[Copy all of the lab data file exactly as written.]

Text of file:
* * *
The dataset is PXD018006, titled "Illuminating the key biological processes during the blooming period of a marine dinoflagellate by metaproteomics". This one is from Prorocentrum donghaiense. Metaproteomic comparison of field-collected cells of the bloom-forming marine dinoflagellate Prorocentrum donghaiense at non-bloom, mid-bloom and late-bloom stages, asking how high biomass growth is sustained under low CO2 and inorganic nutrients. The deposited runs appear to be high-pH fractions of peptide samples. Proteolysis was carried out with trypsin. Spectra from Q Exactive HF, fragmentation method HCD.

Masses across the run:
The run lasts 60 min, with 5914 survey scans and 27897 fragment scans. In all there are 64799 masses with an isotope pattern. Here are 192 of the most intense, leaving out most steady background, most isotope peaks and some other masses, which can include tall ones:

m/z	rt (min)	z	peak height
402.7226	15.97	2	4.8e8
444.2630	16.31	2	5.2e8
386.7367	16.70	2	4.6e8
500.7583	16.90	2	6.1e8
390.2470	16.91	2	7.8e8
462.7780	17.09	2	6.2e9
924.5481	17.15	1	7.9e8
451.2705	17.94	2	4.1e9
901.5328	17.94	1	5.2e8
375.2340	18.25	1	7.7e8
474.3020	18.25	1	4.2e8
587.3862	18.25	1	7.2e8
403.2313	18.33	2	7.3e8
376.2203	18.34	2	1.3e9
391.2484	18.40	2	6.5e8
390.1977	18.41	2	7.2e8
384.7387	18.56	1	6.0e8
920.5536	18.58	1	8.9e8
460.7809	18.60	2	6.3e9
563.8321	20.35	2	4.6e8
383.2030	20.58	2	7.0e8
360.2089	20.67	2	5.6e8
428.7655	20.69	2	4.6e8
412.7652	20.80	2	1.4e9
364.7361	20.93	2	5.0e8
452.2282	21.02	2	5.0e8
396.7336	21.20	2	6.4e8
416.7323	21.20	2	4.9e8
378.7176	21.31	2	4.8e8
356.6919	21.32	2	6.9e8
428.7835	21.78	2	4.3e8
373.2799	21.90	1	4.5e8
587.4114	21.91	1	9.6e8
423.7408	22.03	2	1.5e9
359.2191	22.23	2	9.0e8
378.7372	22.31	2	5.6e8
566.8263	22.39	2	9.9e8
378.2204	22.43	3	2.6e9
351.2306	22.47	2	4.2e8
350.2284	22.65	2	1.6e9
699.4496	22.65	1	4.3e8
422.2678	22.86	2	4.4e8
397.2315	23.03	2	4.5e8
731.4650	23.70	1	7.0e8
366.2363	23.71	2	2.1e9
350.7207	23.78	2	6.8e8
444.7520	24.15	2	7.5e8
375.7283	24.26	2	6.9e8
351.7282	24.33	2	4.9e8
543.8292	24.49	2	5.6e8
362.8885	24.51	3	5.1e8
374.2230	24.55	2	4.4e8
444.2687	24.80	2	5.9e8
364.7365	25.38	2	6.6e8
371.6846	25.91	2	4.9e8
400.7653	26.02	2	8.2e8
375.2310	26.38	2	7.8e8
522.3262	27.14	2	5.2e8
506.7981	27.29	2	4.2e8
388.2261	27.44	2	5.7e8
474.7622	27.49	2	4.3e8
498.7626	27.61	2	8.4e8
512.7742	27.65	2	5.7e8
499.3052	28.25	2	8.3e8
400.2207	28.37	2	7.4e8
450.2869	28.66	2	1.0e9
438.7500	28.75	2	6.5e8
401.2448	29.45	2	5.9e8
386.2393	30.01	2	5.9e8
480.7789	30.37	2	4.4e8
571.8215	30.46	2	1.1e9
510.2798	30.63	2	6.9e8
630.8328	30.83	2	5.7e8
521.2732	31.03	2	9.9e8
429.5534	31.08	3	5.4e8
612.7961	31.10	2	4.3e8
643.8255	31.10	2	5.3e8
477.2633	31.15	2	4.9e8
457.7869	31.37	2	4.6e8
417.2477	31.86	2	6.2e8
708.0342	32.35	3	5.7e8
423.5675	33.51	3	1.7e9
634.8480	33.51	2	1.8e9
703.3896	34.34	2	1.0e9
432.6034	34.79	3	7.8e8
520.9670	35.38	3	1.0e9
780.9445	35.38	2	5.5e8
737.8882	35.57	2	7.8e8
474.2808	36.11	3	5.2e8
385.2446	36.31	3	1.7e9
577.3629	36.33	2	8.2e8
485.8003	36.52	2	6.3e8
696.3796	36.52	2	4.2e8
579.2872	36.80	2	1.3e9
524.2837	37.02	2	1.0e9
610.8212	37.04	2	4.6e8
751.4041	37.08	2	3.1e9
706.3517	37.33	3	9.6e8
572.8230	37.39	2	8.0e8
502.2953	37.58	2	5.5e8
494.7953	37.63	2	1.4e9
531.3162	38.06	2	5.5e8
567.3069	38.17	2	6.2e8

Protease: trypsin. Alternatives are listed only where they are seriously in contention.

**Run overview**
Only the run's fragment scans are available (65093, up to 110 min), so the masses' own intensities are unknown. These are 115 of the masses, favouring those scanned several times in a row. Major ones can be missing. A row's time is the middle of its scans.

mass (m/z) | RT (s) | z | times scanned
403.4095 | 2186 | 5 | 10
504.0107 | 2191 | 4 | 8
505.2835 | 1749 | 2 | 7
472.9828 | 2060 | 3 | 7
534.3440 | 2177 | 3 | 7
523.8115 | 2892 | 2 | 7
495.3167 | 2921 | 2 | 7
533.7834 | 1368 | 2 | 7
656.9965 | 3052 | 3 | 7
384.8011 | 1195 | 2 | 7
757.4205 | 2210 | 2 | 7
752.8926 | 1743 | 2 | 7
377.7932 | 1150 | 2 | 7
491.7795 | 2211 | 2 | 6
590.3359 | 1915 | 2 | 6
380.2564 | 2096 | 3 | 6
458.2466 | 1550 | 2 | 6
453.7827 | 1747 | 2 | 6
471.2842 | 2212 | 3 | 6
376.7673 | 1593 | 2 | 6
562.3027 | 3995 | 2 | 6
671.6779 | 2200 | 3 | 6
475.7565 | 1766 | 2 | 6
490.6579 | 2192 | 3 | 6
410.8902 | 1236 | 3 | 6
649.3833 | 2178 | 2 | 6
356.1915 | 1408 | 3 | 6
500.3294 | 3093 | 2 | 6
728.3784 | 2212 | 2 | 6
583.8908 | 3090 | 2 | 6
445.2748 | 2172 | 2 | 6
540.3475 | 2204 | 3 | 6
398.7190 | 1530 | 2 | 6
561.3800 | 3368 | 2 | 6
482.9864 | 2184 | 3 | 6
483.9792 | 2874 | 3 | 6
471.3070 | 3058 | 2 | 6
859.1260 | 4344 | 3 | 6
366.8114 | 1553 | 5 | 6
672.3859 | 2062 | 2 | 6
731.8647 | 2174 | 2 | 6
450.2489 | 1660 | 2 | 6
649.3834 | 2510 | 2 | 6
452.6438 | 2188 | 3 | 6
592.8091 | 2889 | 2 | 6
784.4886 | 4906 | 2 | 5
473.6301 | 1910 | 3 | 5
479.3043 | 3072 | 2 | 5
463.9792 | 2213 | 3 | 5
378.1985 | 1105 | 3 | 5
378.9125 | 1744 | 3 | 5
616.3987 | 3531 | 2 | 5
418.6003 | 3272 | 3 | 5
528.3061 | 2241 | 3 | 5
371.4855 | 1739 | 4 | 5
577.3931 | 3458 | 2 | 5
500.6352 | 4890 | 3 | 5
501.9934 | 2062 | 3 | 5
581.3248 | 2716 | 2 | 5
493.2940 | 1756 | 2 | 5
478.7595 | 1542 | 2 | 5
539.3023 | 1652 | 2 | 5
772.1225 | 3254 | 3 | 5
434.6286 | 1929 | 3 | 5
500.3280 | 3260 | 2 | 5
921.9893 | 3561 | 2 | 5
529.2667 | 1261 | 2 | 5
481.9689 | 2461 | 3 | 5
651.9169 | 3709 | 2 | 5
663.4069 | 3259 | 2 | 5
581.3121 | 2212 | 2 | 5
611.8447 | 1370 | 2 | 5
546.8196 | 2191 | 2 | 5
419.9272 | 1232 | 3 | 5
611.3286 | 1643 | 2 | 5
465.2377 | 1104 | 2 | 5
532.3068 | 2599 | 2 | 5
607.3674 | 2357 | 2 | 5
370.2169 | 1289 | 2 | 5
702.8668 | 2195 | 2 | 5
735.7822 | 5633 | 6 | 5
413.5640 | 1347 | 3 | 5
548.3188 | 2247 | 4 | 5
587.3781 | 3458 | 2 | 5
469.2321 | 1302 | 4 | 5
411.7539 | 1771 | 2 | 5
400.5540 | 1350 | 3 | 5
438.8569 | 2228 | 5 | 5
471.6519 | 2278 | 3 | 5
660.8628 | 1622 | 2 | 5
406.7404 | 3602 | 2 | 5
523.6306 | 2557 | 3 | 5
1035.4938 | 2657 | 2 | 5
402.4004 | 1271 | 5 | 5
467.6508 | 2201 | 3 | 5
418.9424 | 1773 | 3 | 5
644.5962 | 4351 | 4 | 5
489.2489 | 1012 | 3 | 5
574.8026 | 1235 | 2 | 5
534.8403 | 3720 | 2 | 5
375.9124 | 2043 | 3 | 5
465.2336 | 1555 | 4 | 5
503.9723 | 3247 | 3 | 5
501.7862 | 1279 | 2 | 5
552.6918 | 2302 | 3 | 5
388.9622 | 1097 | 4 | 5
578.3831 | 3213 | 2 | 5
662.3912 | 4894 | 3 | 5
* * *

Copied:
The dataset is PXD018006, titled "Illuminating the key biological processes during the blooming period of a marine dinoflagellate by metaproteomics". This one is from Prorocentrum donghaiense. Metaproteomic comparison of field-collected cells of the bloom-forming marine dinoflagellate Prorocentrum donghaiense at non-bloom, mid-bloom and late-bloom stages, asking how high biomass growth is sustained under low CO2 and inorganic nutrients. The deposited runs appear to be high-pH fractions of peptide samples. Proteolysis was carried out with trypsin. Spectra from Q Exactive HF, fragmentation method HCD.

Masses across the run:
The run lasts 60 min, with 5914 survey scans and 27897 fragment scans. In all there are 64799 masses with an isotope pattern. Here are 192 of the most intense, leaving out most steady background, most isotope peaks and some other masses, which can include tall ones:

m/z	rt (min)	z	peak height
402.7226	15.97	2	4.8e8
444.2630	16.31	2	5.2e8
386.7367	16.70	2	4.6e8
500.7583	16.90	2	6.1e8
390.2470	16.91	2	7.8e8
462.7780	17.09	2	6.2e9
924.5481	17.15	1	7.9e8
451.2705	17.94	2	4.1e9
901.5328	17.94	1	5.2e8
375.2340	18.25	1	7.7e8
474.3020	18.25	1	4.2e8
587.3862	18.25	1	7.2e8
403.2313	18.33	2	7.3e8
376.2203	18.34	2	1.3e9
391.2484	18.40	2	6.5e8
390.1977	18.41	2	7.2e8
384.7387	18.56	1	6.0e8
920.5536	18.58	1	8.9e8
460.7809	18.60	2	6.3e9
563.8321	20.35	2	4.6e8
383.2030	20.58	2	7.0e8
360.2089	20.67	2	5.6e8
428.7655	20.69	2	4.6e8
412.7652	20.80	2	1.4e9
364.7361	20.93	2	5.0e8
452.2282	21.02	2	5.0e8
396.7336	21.20	2	6.4e8
416.7323	21.20	2	4.9e8
378.7176	21.31	2	4.8e8
356.6919	21.32	2	6.9e8
428.7835	21.78	2	4.3e8
373.2799	21.90	1	4.5e8
587.4114	21.91	1	9.6e8
423.7408	22.03	2	1.5e9
359.2191	22.23	2	9.0e8
378.7372	22.31	2	5.6e8
566.8263	22.39	2	9.9e8
378.2204	22.43	3	2.6e9
351.2306	22.47	2	4.2e8
350.2284	22.65	2	1.6e9
699.4496	22.65	1	4.3e8
422.2678	22.86	2	4.4e8
397.2315	23.03	2	4.5e8
731.4650	23.70	1	7.0e8
366.2363	23.71	2	2.1e9
350.7207	23.78	2	6.8e8
444.7520	24.15	2	7.5e8
375.7283	24.26	2	6.9e8
351.7282	24.33	2	4.9e8
543.8292	24.49	2	5.6e8
362.8885	24.51	3	5.1e8
374.2230	24.55	2	4.4e8
444.2687	24.80	2	5.9e8
364.7365	25.38	2	6.6e8
371.6846	25.91	2	4.9e8
400.7653	26.02	2	8.2e8
375.2310	26.38	2	7.8e8
522.3262	27.14	2	5.2e8
506.7981	27.29	2	4.2e8
388.2261	27.44	2	5.7e8
474.7622	27.49	2	4.3e8
498.7626	27.61	2	8.4e8
512.7742	27.65	2	5.7e8
499.3052	28.25	2	8.3e8
400.2207	28.37	2	7.4e8
450.2869	28.66	2	1.0e9
438.7500	28.75	2	6.5e8
401.2448	29.45	2	5.9e8
386.2393	30.01	2	5.9e8
480.7789	30.37	2	4.4e8
571.8215	30.46	2	1.1e9
510.2798	30.63	2	6.9e8
630.8328	30.83	2	5.7e8
521.2732	31.03	2	9.9e8
429.5534	31.08	3	5.4e8
612.7961	31.10	2	4.3e8
643.8255	31.10	2	5.3e8
477.2633	31.15	2	4.9e8
457.7869	31.37	2	4.6e8
417.2477	31.86	2	6.2e8
708.0342	32.35	3	5.7e8
423.5675	33.51	3	1.7e9
634.8480	33.51	2	1.8e9
703.3896	34.34	2	1.0e9
432.6034	34.79	3	7.8e8
520.9670	35.38	3	1.0e9
780.9445	35.38	2	5.5e8
737.8882	35.57	2	7.8e8
474.2808	36.11	3	5.2e8
385.2446	36.31	3	1.7e9
577.3629	36.33	2	8.2e8
485.8003	36.52	2	6.3e8
696.3796	36.52	2	4.2e8
579.2872	36.80	2	1.3e9
524.2837	37.02	2	1.0e9
610.8212	37.04	2	4.6e8
751.4041	37.08	2	3.1e9
706.3517	37.33	3	9.6e8
572.8230	37.39	2	8.0e8
502.2953	37.58	2	5.5e8
494.7953	37.63	2	1.4e9
531.3162	38.06	2	5.5e8
567.3069	38.17	2	6.2e8

Protease: trypsin. Alternatives are listed only where they are seriously in contention.

**Run overview**
Only the run's fragment scans are available (65093, up to 110 min), so the masses' own intensities are unknown. These are 115 of the masses, favouring those scanned several times in a row. Major ones can be missing. A row's time is the middle of its scans.

mass (m/z) | RT (s) | z | times scanned
403.4095 | 2186 | 5 | 10
504.0107 | 2191 | 4 | 8
505.2835 | 1749 | 2 | 7
472.9828 | 2060 | 3 | 7
534.3440 | 2177 | 3 | 7
523.8115 | 2892 | 2 | 7
495.3167 | 2921 | 2 | 7
533.7834 | 1368 | 2 | 7
656.9965 | 3052 | 3 | 7
384.8011 | 1195 | 2 | 7
757.4205 | 2210 | 2 | 7
752.8926 | 1743 | 2 | 7
377.7932 | 1150 | 2 | 7
491.7795 | 2211 | 2 | 6
590.3359 | 1915 | 2 | 6
380.2564 | 2096 | 3 | 6
458.2466 | 1550 | 2 | 6
453.7827 | 1747 | 2 | 6
471.2842 | 2212 | 3 | 6
376.7673 | 1593 | 2 | 6
562.3027 | 3995 | 2 | 6
671.6779 | 2200 | 3 | 6
475.7565 | 1766 | 2 | 6
490.6579 | 2192 | 3 | 6
410.8902 | 1236 | 3 | 6
649.3833 | 2178 | 2 | 6
356.1915 | 1408 | 3 | 6
500.3294 | 3093 | 2 | 6
728.3784 | 2212 | 2 | 6
583.8908 | 3090 | 2 | 6
445.2748 | 2172 | 2 | 6
540.3475 | 2204 | 3 | 6
398.7190 | 1530 | 2 | 6
561.3800 | 3368 | 2 | 6
482.9864 | 2184 | 3 | 6
483.9792 | 2874 | 3 | 6
471.3070 | 3058 | 2 | 6
859.1260 | 4344 | 3 | 6
366.8114 | 1553 | 5 | 6
672.3859 | 2062 | 2 | 6
731.8647 | 2174 | 2 | 6
450.2489 | 1660 | 2 | 6
649.3834 | 2510 | 2 | 6
452.6438 | 2188 | 3 | 6
592.8091 | 2889 | 2 | 6
784.4886 | 4906 | 2 | 5
473.6301 | 1910 | 3 | 5
479.3043 | 3072 | 2 | 5
463.9792 | 2213 | 3 | 5
378.1985 | 1105 | 3 | 5
378.9125 | 1744 | 3 | 5
616.3987 | 3531 | 2 | 5
418.6003 | 3272 | 3 | 5
528.3061 | 2241 | 3 | 5
371.4855 | 1739 | 4 | 5
577.3931 | 3458 | 2 | 5
500.6352 | 4890 | 3 | 5
501.9934 | 2062 | 3 | 5
581.3248 | 2716 | 2 | 5
493.2940 | 1756 | 2 | 5
478.7595 | 1542 | 2 | 5
539.3023 | 1652 | 2 | 5
772.1225 | 3254 | 3 | 5
434.6286 | 1929 | 3 | 5
500.3280 | 3260 | 2 | 5
921.9893 | 3561 | 2 | 5
529.2667 | 1261 | 2 | 5
481.9689 | 2461 | 3 | 5
651.9169 | 3709 | 2 | 5
663.4069 | 3259 | 2 | 5
581.3121 | 2212 | 2 | 5
611.8447 | 1370 | 2 | 5
546.8196 | 2191 | 2 | 5
419.9272 | 1232 | 3 | 5
611.3286 | 1643 | 2 | 5
465.2377 | 1104 | 2 | 5
532.3068 | 2599 | 2 | 5
607.3674 | 2357 | 2 | 5
370.2169 | 1289 | 2 | 5
702.8668 | 2195 | 2 | 5
735.7822 | 5633 | 6 | 5
413.5640 | 1347 | 3 | 5
548.3188 | 2247 | 4 | 5
587.3781 | 3458 | 2 | 5
469.2321 | 1302 | 4 | 5
411.7539 | 1771 | 2 | 5
400.5540 | 1350 | 3 | 5
438.8569 | 2228 | 5 | 5
471.6519 | 2278 | 3 | 5
660.8628 | 1622 | 2 | 5
406.7404 | 3602 | 2 | 5
523.6306 | 2557 | 3 | 5
1035.4938 | 2657 | 2 | 5
402.4004 | 1271 | 5 | 5
467.6508 | 2201 | 3 | 5
418.9424 | 1773 | 3 | 5
644.5962 | 4351 | 4 | 5
489.2489 | 1012 | 3 | 5
574.8026 | 1235 | 2 | 5
534.8403 | 3720 | 2 | 5
375.9124 | 2043 | 3 | 5
465.2336 | 1555 | 4 | 5
503.9723 | 3247 | 3 | 5
501.7862 | 1279 | 2 | 5
552.6918 | 2302 | 3 | 5
388.9622 | 1097 | 4 | 5
578.3831 | 3213 | 2 | 5
662.3912 | 4894 | 3 | 5